A "roadshow" of Islamic scholars is among confirmed plans to curb extremism by a taskforce set up after the 7 July London bombings.
The taskforce has recommended a council for Imams
The scholars would tour the UK to explain Islam to young Muslims.
The taskforce of prominent British Muslims includes new efforts to train British-born imams.
Home Secretary Charles Clarke broadly supported the proposals - and said £5m would be spent over the next 18 months to pursue some of the ideas.
The taskforce was given seven areas to look into, including engaging women and young people, the role of imams and mosques, education and security.
Its proposals include a national forum against extremism, and a public inquiry into the July bombings, although Mr Clarke has not committed to such a probe.
In September the groups recommended that a council for Imams, which will produce a good practice guidance for Mosques, be created.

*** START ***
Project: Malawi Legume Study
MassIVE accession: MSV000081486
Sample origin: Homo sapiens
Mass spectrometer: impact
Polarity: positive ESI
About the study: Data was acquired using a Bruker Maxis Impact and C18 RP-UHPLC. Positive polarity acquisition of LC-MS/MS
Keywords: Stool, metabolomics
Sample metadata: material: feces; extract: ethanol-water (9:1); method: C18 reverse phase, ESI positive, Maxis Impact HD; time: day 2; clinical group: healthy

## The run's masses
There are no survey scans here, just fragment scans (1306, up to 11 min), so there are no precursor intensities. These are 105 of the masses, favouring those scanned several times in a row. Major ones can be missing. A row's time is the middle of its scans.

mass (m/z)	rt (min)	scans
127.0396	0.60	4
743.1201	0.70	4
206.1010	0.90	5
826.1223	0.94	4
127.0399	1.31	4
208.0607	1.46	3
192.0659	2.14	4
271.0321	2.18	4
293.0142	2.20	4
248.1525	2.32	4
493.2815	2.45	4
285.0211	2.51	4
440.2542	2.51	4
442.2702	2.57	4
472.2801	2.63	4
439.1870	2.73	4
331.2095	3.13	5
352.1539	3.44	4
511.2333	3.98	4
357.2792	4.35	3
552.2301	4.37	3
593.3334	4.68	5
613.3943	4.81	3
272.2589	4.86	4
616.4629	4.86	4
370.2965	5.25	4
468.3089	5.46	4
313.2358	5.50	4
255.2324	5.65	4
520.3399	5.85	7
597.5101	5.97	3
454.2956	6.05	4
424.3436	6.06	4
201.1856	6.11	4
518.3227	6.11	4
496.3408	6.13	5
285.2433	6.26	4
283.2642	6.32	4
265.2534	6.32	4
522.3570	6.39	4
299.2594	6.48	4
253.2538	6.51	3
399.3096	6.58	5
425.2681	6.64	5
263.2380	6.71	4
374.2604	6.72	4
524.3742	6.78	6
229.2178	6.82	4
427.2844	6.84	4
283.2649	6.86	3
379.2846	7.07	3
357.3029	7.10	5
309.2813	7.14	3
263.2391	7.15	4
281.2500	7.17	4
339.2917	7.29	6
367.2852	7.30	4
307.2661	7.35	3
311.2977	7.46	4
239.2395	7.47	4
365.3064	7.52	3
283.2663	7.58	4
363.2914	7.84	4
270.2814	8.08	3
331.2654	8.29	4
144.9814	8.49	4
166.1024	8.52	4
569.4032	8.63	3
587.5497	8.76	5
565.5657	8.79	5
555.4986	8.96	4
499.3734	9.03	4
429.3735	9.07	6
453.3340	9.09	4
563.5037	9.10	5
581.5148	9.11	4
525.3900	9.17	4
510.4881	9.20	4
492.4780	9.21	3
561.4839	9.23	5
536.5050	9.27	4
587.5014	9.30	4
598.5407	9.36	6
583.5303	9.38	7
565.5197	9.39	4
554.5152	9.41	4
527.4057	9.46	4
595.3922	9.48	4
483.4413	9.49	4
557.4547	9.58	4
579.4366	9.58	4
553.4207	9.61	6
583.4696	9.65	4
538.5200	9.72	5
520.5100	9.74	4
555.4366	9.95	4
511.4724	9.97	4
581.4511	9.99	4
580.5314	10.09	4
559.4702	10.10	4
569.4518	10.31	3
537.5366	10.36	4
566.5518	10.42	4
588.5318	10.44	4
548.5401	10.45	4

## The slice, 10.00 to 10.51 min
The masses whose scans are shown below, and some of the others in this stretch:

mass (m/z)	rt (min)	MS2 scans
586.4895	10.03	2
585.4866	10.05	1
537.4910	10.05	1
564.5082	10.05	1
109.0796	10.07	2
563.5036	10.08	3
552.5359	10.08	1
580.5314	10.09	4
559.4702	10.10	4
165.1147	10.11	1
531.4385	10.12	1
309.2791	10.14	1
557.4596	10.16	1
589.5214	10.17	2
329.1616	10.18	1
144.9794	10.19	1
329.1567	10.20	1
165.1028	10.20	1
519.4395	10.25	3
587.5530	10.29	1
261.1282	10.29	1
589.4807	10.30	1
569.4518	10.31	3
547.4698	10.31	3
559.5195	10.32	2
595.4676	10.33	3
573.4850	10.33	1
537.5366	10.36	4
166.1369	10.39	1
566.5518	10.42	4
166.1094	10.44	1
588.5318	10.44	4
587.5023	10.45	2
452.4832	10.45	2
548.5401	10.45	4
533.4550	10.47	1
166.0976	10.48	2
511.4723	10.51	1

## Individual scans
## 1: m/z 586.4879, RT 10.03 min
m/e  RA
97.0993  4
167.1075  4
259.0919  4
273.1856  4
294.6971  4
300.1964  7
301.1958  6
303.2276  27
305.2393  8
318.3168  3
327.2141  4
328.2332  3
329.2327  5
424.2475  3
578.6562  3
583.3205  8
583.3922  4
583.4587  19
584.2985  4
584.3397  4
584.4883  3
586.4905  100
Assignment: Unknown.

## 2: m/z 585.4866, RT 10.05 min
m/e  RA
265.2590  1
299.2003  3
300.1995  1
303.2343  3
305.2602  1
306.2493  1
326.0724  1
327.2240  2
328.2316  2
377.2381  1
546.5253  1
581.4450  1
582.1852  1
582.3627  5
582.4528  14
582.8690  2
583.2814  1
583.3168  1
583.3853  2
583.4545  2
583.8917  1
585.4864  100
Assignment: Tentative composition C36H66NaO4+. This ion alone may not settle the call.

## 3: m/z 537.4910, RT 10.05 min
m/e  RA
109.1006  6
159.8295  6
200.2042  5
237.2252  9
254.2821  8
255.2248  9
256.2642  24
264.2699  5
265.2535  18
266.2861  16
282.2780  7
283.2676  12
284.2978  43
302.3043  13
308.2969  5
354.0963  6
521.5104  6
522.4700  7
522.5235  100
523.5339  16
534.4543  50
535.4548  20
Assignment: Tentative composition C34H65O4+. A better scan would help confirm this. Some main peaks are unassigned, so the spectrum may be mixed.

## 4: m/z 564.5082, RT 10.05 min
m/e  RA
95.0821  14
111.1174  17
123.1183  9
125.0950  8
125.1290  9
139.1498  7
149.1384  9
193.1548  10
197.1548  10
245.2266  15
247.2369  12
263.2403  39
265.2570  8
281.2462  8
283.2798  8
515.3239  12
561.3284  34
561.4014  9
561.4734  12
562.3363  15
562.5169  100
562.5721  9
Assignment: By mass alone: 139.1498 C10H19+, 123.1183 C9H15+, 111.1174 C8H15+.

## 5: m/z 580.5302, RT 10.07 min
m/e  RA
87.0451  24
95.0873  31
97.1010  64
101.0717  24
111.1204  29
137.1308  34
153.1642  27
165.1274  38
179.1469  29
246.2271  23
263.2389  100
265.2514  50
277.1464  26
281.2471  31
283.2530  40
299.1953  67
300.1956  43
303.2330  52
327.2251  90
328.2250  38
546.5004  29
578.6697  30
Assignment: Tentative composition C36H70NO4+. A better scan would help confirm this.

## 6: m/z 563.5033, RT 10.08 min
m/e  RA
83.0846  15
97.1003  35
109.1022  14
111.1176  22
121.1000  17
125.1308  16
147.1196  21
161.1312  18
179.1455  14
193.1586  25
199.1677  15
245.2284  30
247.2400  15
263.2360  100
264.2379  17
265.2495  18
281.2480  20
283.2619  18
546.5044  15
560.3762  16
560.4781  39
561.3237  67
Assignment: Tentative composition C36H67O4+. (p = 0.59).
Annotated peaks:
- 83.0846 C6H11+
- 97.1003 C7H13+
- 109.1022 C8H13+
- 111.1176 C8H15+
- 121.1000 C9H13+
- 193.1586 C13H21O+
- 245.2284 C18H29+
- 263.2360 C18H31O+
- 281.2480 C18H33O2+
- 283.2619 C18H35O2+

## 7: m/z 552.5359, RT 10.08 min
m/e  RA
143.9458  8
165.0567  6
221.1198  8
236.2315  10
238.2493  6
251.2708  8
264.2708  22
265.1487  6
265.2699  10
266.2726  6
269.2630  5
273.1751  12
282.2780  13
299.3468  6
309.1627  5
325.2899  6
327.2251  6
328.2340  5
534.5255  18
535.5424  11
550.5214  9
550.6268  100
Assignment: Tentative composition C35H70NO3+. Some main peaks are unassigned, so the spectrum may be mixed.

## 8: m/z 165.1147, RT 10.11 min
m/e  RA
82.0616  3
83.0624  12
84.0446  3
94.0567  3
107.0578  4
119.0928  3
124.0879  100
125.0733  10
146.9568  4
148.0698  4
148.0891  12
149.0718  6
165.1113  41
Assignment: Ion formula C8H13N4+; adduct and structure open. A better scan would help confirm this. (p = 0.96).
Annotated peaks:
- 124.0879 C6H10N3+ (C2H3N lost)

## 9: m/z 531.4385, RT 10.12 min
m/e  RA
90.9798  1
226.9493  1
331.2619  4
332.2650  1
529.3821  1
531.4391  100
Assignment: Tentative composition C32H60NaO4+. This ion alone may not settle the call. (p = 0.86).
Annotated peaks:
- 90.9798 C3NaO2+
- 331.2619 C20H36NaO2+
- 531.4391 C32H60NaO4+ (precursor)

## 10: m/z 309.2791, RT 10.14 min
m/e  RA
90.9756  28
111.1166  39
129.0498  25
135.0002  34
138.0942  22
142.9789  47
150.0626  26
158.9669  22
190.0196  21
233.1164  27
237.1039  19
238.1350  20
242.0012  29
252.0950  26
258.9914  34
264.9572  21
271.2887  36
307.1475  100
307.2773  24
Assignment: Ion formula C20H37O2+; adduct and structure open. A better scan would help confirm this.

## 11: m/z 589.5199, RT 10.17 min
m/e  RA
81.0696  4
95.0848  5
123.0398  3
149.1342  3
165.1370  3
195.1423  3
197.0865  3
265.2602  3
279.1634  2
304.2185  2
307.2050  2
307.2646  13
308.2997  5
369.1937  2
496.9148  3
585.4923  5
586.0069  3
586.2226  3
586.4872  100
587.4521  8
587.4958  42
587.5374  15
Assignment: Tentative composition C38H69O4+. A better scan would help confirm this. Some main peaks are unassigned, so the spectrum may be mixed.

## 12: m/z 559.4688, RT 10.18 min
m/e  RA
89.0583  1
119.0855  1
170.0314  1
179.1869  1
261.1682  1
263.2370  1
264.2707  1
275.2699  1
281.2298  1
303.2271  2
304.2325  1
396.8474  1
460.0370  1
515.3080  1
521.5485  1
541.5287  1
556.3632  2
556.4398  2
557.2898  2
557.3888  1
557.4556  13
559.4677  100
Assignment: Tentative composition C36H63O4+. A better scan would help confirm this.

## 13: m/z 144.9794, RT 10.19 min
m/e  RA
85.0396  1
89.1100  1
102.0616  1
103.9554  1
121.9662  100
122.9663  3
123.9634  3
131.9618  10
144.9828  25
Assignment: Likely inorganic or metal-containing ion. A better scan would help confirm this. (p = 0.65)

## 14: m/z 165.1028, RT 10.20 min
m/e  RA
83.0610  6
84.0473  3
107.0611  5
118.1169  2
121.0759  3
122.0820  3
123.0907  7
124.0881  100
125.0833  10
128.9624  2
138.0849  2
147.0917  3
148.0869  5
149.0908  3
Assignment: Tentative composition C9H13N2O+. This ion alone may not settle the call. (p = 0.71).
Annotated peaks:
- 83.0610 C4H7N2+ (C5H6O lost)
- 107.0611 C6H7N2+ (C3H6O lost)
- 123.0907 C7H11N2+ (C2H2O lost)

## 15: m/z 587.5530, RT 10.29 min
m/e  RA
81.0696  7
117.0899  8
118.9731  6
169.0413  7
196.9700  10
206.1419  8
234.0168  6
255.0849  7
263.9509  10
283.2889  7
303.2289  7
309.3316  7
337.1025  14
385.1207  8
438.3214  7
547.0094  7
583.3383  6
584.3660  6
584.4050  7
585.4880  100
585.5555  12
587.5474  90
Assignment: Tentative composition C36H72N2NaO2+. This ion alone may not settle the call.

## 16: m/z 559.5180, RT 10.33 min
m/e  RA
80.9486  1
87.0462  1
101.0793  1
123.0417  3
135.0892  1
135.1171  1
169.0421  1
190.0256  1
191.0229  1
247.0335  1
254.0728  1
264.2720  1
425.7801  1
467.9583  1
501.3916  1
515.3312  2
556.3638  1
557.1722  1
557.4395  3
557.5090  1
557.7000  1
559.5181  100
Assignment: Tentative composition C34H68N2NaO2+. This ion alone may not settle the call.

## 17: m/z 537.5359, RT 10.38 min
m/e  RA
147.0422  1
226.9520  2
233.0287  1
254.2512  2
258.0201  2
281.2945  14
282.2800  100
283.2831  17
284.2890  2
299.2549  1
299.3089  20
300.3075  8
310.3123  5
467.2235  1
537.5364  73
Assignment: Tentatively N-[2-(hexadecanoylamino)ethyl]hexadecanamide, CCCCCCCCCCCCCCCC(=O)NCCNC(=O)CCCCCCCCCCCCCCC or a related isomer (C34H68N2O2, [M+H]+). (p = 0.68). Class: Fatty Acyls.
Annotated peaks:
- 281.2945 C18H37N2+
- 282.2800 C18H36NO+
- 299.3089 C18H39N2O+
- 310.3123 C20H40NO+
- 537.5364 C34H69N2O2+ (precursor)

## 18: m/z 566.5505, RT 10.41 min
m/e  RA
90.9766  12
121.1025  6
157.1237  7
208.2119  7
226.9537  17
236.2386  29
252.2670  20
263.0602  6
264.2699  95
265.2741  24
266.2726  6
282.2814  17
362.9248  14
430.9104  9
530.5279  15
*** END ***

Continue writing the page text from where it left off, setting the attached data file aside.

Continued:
They also outlined plans to encourage British-born Muslims to become Islamic clerics.
The proposed National Forum against extremism and Islamophobia would challenge extremists' interpretations of the Koran.
A member of the taskforce, Labour peer Lord Ahmed, said the National Advisory Council of Imams would train "young, suitable candidates who will become our home-grown imams rather than asking for imams from outside".
He said mosques would have to increase the use of English in sermons because half of Muslims aged under 24 did not understand Arabic, and mosque committees would have to include more women and young people.
He added that mosque leaders needed to be trained in resolving conflicts within their communities to help prevent the growth of terrorism.
Mr Clarke has already published separate proposals to give the police new powers to temporarily close down mosques which are being used by extremists.
The proposals for a roadshow and other elements have now been confirmed in a document published by the Home Office.